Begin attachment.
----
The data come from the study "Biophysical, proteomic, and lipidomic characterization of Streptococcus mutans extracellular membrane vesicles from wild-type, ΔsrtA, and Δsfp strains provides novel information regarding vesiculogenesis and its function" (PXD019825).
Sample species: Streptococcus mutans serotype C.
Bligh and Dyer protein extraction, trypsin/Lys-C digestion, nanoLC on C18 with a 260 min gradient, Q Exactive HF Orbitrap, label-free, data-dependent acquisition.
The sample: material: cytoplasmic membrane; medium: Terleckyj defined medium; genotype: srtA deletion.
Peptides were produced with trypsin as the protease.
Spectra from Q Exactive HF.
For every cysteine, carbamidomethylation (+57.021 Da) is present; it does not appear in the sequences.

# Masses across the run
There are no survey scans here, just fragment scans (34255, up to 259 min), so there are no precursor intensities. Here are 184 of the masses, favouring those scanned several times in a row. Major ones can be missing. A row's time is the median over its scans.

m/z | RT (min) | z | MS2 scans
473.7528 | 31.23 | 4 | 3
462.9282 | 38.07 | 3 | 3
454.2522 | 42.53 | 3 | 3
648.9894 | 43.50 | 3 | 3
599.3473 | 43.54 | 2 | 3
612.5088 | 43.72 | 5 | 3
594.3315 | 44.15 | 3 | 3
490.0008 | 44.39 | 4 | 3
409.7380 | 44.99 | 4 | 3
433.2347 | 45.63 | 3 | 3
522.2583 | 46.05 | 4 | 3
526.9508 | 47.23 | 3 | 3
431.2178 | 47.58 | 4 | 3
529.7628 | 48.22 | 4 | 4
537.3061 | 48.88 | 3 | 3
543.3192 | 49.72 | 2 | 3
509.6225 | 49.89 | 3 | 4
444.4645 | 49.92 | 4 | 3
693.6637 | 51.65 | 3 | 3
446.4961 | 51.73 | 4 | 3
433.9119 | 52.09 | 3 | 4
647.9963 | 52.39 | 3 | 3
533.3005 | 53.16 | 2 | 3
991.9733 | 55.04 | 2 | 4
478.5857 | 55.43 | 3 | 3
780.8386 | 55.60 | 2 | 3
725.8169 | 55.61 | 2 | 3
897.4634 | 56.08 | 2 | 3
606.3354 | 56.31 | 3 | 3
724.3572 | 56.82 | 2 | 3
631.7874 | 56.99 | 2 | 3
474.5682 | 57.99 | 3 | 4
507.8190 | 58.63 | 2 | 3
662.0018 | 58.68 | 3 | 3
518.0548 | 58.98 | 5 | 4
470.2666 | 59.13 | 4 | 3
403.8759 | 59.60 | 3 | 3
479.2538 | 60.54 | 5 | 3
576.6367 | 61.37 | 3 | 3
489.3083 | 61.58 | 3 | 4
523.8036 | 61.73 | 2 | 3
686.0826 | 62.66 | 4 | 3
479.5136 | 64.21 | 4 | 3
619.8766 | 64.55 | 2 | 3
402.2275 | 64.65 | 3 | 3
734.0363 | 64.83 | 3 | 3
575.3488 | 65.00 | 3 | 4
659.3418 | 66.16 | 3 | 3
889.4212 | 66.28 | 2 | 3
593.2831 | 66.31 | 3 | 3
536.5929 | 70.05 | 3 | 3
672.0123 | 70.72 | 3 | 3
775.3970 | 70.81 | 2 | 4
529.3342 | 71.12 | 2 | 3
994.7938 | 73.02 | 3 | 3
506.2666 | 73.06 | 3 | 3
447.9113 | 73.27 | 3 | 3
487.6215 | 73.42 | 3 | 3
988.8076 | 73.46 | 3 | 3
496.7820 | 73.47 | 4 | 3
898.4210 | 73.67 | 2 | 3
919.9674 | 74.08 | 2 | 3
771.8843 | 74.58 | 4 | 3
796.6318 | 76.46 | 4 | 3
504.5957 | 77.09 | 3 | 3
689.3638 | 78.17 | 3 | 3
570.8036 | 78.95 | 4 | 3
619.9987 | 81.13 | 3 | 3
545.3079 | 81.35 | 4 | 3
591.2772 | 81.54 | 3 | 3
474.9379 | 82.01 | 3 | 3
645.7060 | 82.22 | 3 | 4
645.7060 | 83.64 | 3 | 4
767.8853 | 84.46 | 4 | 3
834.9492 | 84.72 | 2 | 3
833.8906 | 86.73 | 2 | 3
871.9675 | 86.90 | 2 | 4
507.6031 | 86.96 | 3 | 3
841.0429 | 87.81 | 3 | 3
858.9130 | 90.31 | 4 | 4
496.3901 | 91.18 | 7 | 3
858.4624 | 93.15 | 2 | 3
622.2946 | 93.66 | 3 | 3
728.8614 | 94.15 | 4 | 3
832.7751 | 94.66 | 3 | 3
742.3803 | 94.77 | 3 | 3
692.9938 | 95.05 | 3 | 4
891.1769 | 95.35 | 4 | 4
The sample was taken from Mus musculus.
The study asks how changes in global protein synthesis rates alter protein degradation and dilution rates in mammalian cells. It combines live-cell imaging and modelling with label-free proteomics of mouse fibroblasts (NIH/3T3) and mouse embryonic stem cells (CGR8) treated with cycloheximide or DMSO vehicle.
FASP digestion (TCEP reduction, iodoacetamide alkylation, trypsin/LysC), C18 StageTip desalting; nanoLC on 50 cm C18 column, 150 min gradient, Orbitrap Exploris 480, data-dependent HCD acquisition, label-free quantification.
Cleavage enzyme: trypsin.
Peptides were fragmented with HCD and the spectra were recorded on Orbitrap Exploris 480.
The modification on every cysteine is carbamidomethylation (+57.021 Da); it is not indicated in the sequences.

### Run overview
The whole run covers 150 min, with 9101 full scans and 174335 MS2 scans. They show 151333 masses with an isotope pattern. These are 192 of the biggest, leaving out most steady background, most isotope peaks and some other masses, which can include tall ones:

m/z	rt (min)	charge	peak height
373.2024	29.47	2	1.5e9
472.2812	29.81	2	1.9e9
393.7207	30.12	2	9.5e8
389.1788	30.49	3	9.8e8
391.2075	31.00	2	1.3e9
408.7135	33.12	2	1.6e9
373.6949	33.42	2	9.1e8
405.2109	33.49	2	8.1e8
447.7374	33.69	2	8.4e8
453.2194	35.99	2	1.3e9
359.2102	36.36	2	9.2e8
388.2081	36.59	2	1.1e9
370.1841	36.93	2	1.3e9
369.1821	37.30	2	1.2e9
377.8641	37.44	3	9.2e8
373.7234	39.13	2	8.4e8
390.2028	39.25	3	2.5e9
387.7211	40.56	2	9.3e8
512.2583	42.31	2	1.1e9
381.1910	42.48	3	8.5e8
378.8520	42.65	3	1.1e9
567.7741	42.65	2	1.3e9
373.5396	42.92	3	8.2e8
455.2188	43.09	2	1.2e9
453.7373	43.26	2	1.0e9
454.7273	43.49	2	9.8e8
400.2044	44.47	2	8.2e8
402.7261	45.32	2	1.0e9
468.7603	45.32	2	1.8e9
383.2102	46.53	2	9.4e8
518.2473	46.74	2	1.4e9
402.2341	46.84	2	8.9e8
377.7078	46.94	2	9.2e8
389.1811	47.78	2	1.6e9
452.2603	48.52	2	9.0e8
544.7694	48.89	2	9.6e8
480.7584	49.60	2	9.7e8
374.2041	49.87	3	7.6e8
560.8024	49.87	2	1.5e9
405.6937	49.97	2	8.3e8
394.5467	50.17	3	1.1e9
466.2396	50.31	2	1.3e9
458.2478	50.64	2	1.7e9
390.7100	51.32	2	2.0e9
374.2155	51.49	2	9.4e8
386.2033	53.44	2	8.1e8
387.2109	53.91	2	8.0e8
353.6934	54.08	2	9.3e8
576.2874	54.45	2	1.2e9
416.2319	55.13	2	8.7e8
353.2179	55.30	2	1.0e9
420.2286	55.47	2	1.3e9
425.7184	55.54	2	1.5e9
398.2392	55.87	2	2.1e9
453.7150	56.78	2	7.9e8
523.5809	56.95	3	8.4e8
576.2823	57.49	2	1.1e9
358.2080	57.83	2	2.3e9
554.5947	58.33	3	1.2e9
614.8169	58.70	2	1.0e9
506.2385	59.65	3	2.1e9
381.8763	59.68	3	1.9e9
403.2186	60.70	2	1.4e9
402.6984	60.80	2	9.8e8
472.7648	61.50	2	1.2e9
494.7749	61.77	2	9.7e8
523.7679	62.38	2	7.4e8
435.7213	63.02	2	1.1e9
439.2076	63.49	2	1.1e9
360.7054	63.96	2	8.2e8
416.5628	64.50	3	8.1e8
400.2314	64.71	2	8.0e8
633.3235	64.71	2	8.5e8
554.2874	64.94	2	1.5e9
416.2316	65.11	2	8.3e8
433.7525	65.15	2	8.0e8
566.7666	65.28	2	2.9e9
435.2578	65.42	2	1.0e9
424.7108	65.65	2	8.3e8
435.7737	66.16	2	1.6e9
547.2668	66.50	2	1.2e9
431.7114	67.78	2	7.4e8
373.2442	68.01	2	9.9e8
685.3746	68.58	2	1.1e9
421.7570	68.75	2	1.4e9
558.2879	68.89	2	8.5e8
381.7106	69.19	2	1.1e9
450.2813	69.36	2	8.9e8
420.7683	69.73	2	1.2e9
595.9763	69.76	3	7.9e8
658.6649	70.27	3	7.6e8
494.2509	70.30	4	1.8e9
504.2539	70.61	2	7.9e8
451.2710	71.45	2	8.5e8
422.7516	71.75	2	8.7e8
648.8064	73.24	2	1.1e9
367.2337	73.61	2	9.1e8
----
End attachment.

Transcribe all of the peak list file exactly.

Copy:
The data come from the study "Biophysical, proteomic, and lipidomic characterization of Streptococcus mutans extracellular membrane vesicles from wild-type, ΔsrtA, and Δsfp strains provides novel information regarding vesiculogenesis and its function" (PXD019825).
Sample species: Streptococcus mutans serotype C.
Bligh and Dyer protein extraction, trypsin/Lys-C digestion, nanoLC on C18 with a 260 min gradient, Q Exactive HF Orbitrap, label-free, data-dependent acquisition.
The sample: material: cytoplasmic membrane; medium: Terleckyj defined medium; genotype: srtA deletion.
Peptides were produced with trypsin as the protease.
Spectra from Q Exactive HF.
For every cysteine, carbamidomethylation (+57.021 Da) is present; it does not appear in the sequences.

# Masses across the run
There are no survey scans here, just fragment scans (34255, up to 259 min), so there are no precursor intensities. Here are 184 of the masses, favouring those scanned several times in a row. Major ones can be missing. A row's time is the median over its scans.

m/z | RT (min) | z | MS2 scans
473.7528 | 31.23 | 4 | 3
462.9282 | 38.07 | 3 | 3
454.2522 | 42.53 | 3 | 3
648.9894 | 43.50 | 3 | 3
599.3473 | 43.54 | 2 | 3
612.5088 | 43.72 | 5 | 3
594.3315 | 44.15 | 3 | 3
490.0008 | 44.39 | 4 | 3
409.7380 | 44.99 | 4 | 3
433.2347 | 45.63 | 3 | 3
522.2583 | 46.05 | 4 | 3
526.9508 | 47.23 | 3 | 3
431.2178 | 47.58 | 4 | 3
529.7628 | 48.22 | 4 | 4
537.3061 | 48.88 | 3 | 3
543.3192 | 49.72 | 2 | 3
509.6225 | 49.89 | 3 | 4
444.4645 | 49.92 | 4 | 3
693.6637 | 51.65 | 3 | 3
446.4961 | 51.73 | 4 | 3
433.9119 | 52.09 | 3 | 4
647.9963 | 52.39 | 3 | 3
533.3005 | 53.16 | 2 | 3
991.9733 | 55.04 | 2 | 4
478.5857 | 55.43 | 3 | 3
780.8386 | 55.60 | 2 | 3
725.8169 | 55.61 | 2 | 3
897.4634 | 56.08 | 2 | 3
606.3354 | 56.31 | 3 | 3
724.3572 | 56.82 | 2 | 3
631.7874 | 56.99 | 2 | 3
474.5682 | 57.99 | 3 | 4
507.8190 | 58.63 | 2 | 3
662.0018 | 58.68 | 3 | 3
518.0548 | 58.98 | 5 | 4
470.2666 | 59.13 | 4 | 3
403.8759 | 59.60 | 3 | 3
479.2538 | 60.54 | 5 | 3
576.6367 | 61.37 | 3 | 3
489.3083 | 61.58 | 3 | 4
523.8036 | 61.73 | 2 | 3
686.0826 | 62.66 | 4 | 3
479.5136 | 64.21 | 4 | 3
619.8766 | 64.55 | 2 | 3
402.2275 | 64.65 | 3 | 3
734.0363 | 64.83 | 3 | 3
575.3488 | 65.00 | 3 | 4
659.3418 | 66.16 | 3 | 3
889.4212 | 66.28 | 2 | 3
593.2831 | 66.31 | 3 | 3
536.5929 | 70.05 | 3 | 3
672.0123 | 70.72 | 3 | 3
775.3970 | 70.81 | 2 | 4
529.3342 | 71.12 | 2 | 3
994.7938 | 73.02 | 3 | 3
506.2666 | 73.06 | 3 | 3
447.9113 | 73.27 | 3 | 3
487.6215 | 73.42 | 3 | 3
988.8076 | 73.46 | 3 | 3
496.7820 | 73.47 | 4 | 3
898.4210 | 73.67 | 2 | 3
919.9674 | 74.08 | 2 | 3
771.8843 | 74.58 | 4 | 3
796.6318 | 76.46 | 4 | 3
504.5957 | 77.09 | 3 | 3
689.3638 | 78.17 | 3 | 3
570.8036 | 78.95 | 4 | 3
619.9987 | 81.13 | 3 | 3
545.3079 | 81.35 | 4 | 3
591.2772 | 81.54 | 3 | 3
474.9379 | 82.01 | 3 | 3
645.7060 | 82.22 | 3 | 4
645.7060 | 83.64 | 3 | 4
767.8853 | 84.46 | 4 | 3
834.9492 | 84.72 | 2 | 3
833.8906 | 86.73 | 2 | 3
871.9675 | 86.90 | 2 | 4
507.6031 | 86.96 | 3 | 3
841.0429 | 87.81 | 3 | 3
858.9130 | 90.31 | 4 | 4
496.3901 | 91.18 | 7 | 3
858.4624 | 93.15 | 2 | 3
622.2946 | 93.66 | 3 | 3
728.8614 | 94.15 | 4 | 3
832.7751 | 94.66 | 3 | 3
742.3803 | 94.77 | 3 | 3
692.9938 | 95.05 | 3 | 4
891.1769 | 95.35 | 4 | 4
The sample was taken from Mus musculus.
The study asks how changes in global protein synthesis rates alter protein degradation and dilution rates in mammalian cells. It combines live-cell imaging and modelling with label-free proteomics of mouse fibroblasts (NIH/3T3) and mouse embryonic stem cells (CGR8) treated with cycloheximide or DMSO vehicle.
FASP digestion (TCEP reduction, iodoacetamide alkylation, trypsin/LysC), C18 StageTip desalting; nanoLC on 50 cm C18 column, 150 min gradient, Orbitrap Exploris 480, data-dependent HCD acquisition, label-free quantification.
Cleavage enzyme: trypsin.
Peptides were fragmented with HCD and the spectra were recorded on Orbitrap Exploris 480.
The modification on every cysteine is carbamidomethylation (+57.021 Da); it is not indicated in the sequences.

### Run overview
The whole run covers 150 min, with 9101 full scans and 174335 MS2 scans. They show 151333 masses with an isotope pattern. These are 192 of the biggest, leaving out most steady background, most isotope peaks and some other masses, which can include tall ones:

m/z	rt (min)	charge	peak height
373.2024	29.47	2	1.5e9
472.2812	29.81	2	1.9e9
393.7207	30.12	2	9.5e8
389.1788	30.49	3	9.8e8
391.2075	31.00	2	1.3e9
408.7135	33.12	2	1.6e9
373.6949	33.42	2	9.1e8
405.2109	33.49	2	8.1e8
447.7374	33.69	2	8.4e8
453.2194	35.99	2	1.3e9
359.2102	36.36	2	9.2e8
388.2081	36.59	2	1.1e9
370.1841	36.93	2	1.3e9
369.1821	37.30	2	1.2e9
377.8641	37.44	3	9.2e8
373.7234	39.13	2	8.4e8
390.2028	39.25	3	2.5e9
387.7211	40.56	2	9.3e8
512.2583	42.31	2	1.1e9
381.1910	42.48	3	8.5e8
378.8520	42.65	3	1.1e9
567.7741	42.65	2	1.3e9
373.5396	42.92	3	8.2e8
455.2188	43.09	2	1.2e9
453.7373	43.26	2	1.0e9
454.7273	43.49	2	9.8e8
400.2044	44.47	2	8.2e8
402.7261	45.32	2	1.0e9
468.7603	45.32	2	1.8e9
383.2102	46.53	2	9.4e8
518.2473	46.74	2	1.4e9
402.2341	46.84	2	8.9e8
377.7078	46.94	2	9.2e8
389.1811	47.78	2	1.6e9
452.2603	48.52	2	9.0e8
544.7694	48.89	2	9.6e8
480.7584	49.60	2	9.7e8
374.2041	49.87	3	7.6e8
560.8024	49.87	2	1.5e9
405.6937	49.97	2	8.3e8
394.5467	50.17	3	1.1e9
466.2396	50.31	2	1.3e9
458.2478	50.64	2	1.7e9
390.7100	51.32	2	2.0e9
374.2155	51.49	2	9.4e8
386.2033	53.44	2	8.1e8
387.2109	53.91	2	8.0e8
353.6934	54.08	2	9.3e8
576.2874	54.45	2	1.2e9
416.2319	55.13	2	8.7e8
353.2179	55.30	2	1.0e9
420.2286	55.47	2	1.3e9
425.7184	55.54	2	1.5e9
398.2392	55.87	2	2.1e9
453.7150	56.78	2	7.9e8
523.5809	56.95	3	8.4e8
576.2823	57.49	2	1.1e9
358.2080	57.83	2	2.3e9
554.5947	58.33	3	1.2e9
614.8169	58.70	2	1.0e9
506.2385	59.65	3	2.1e9
381.8763	59.68	3	1.9e9
403.2186	60.70	2	1.4e9
402.6984	60.80	2	9.8e8
472.7648	61.50	2	1.2e9
494.7749	61.77	2	9.7e8
523.7679	62.38	2	7.4e8
435.7213	63.02	2	1.1e9
439.2076	63.49	2	1.1e9
360.7054	63.96	2	8.2e8
416.5628	64.50	3	8.1e8
400.2314	64.71	2	8.0e8
633.3235	64.71	2	8.5e8
554.2874	64.94	2	1.5e9
416.2316	65.11	2	8.3e8
433.7525	65.15	2	8.0e8
566.7666	65.28	2	2.9e9
435.2578	65.42	2	1.0e9
424.7108	65.65	2	8.3e8
435.7737	66.16	2	1.6e9
547.2668	66.50	2	1.2e9
431.7114	67.78	2	7.4e8
373.2442	68.01	2	9.9e8
685.3746	68.58	2	1.1e9
421.7570	68.75	2	1.4e9
558.2879	68.89	2	8.5e8
381.7106	69.19	2	1.1e9
450.2813	69.36	2	8.9e8
420.7683	69.73	2	1.2e9
595.9763	69.76	3	7.9e8
658.6649	70.27	3	7.6e8
494.2509	70.30	4	1.8e9
504.2539	70.61	2	7.9e8
451.2710	71.45	2	8.5e8
422.7516	71.75	2	8.7e8
648.8064	73.24	2	1.1e9
367.2337	73.61	2	9.1e8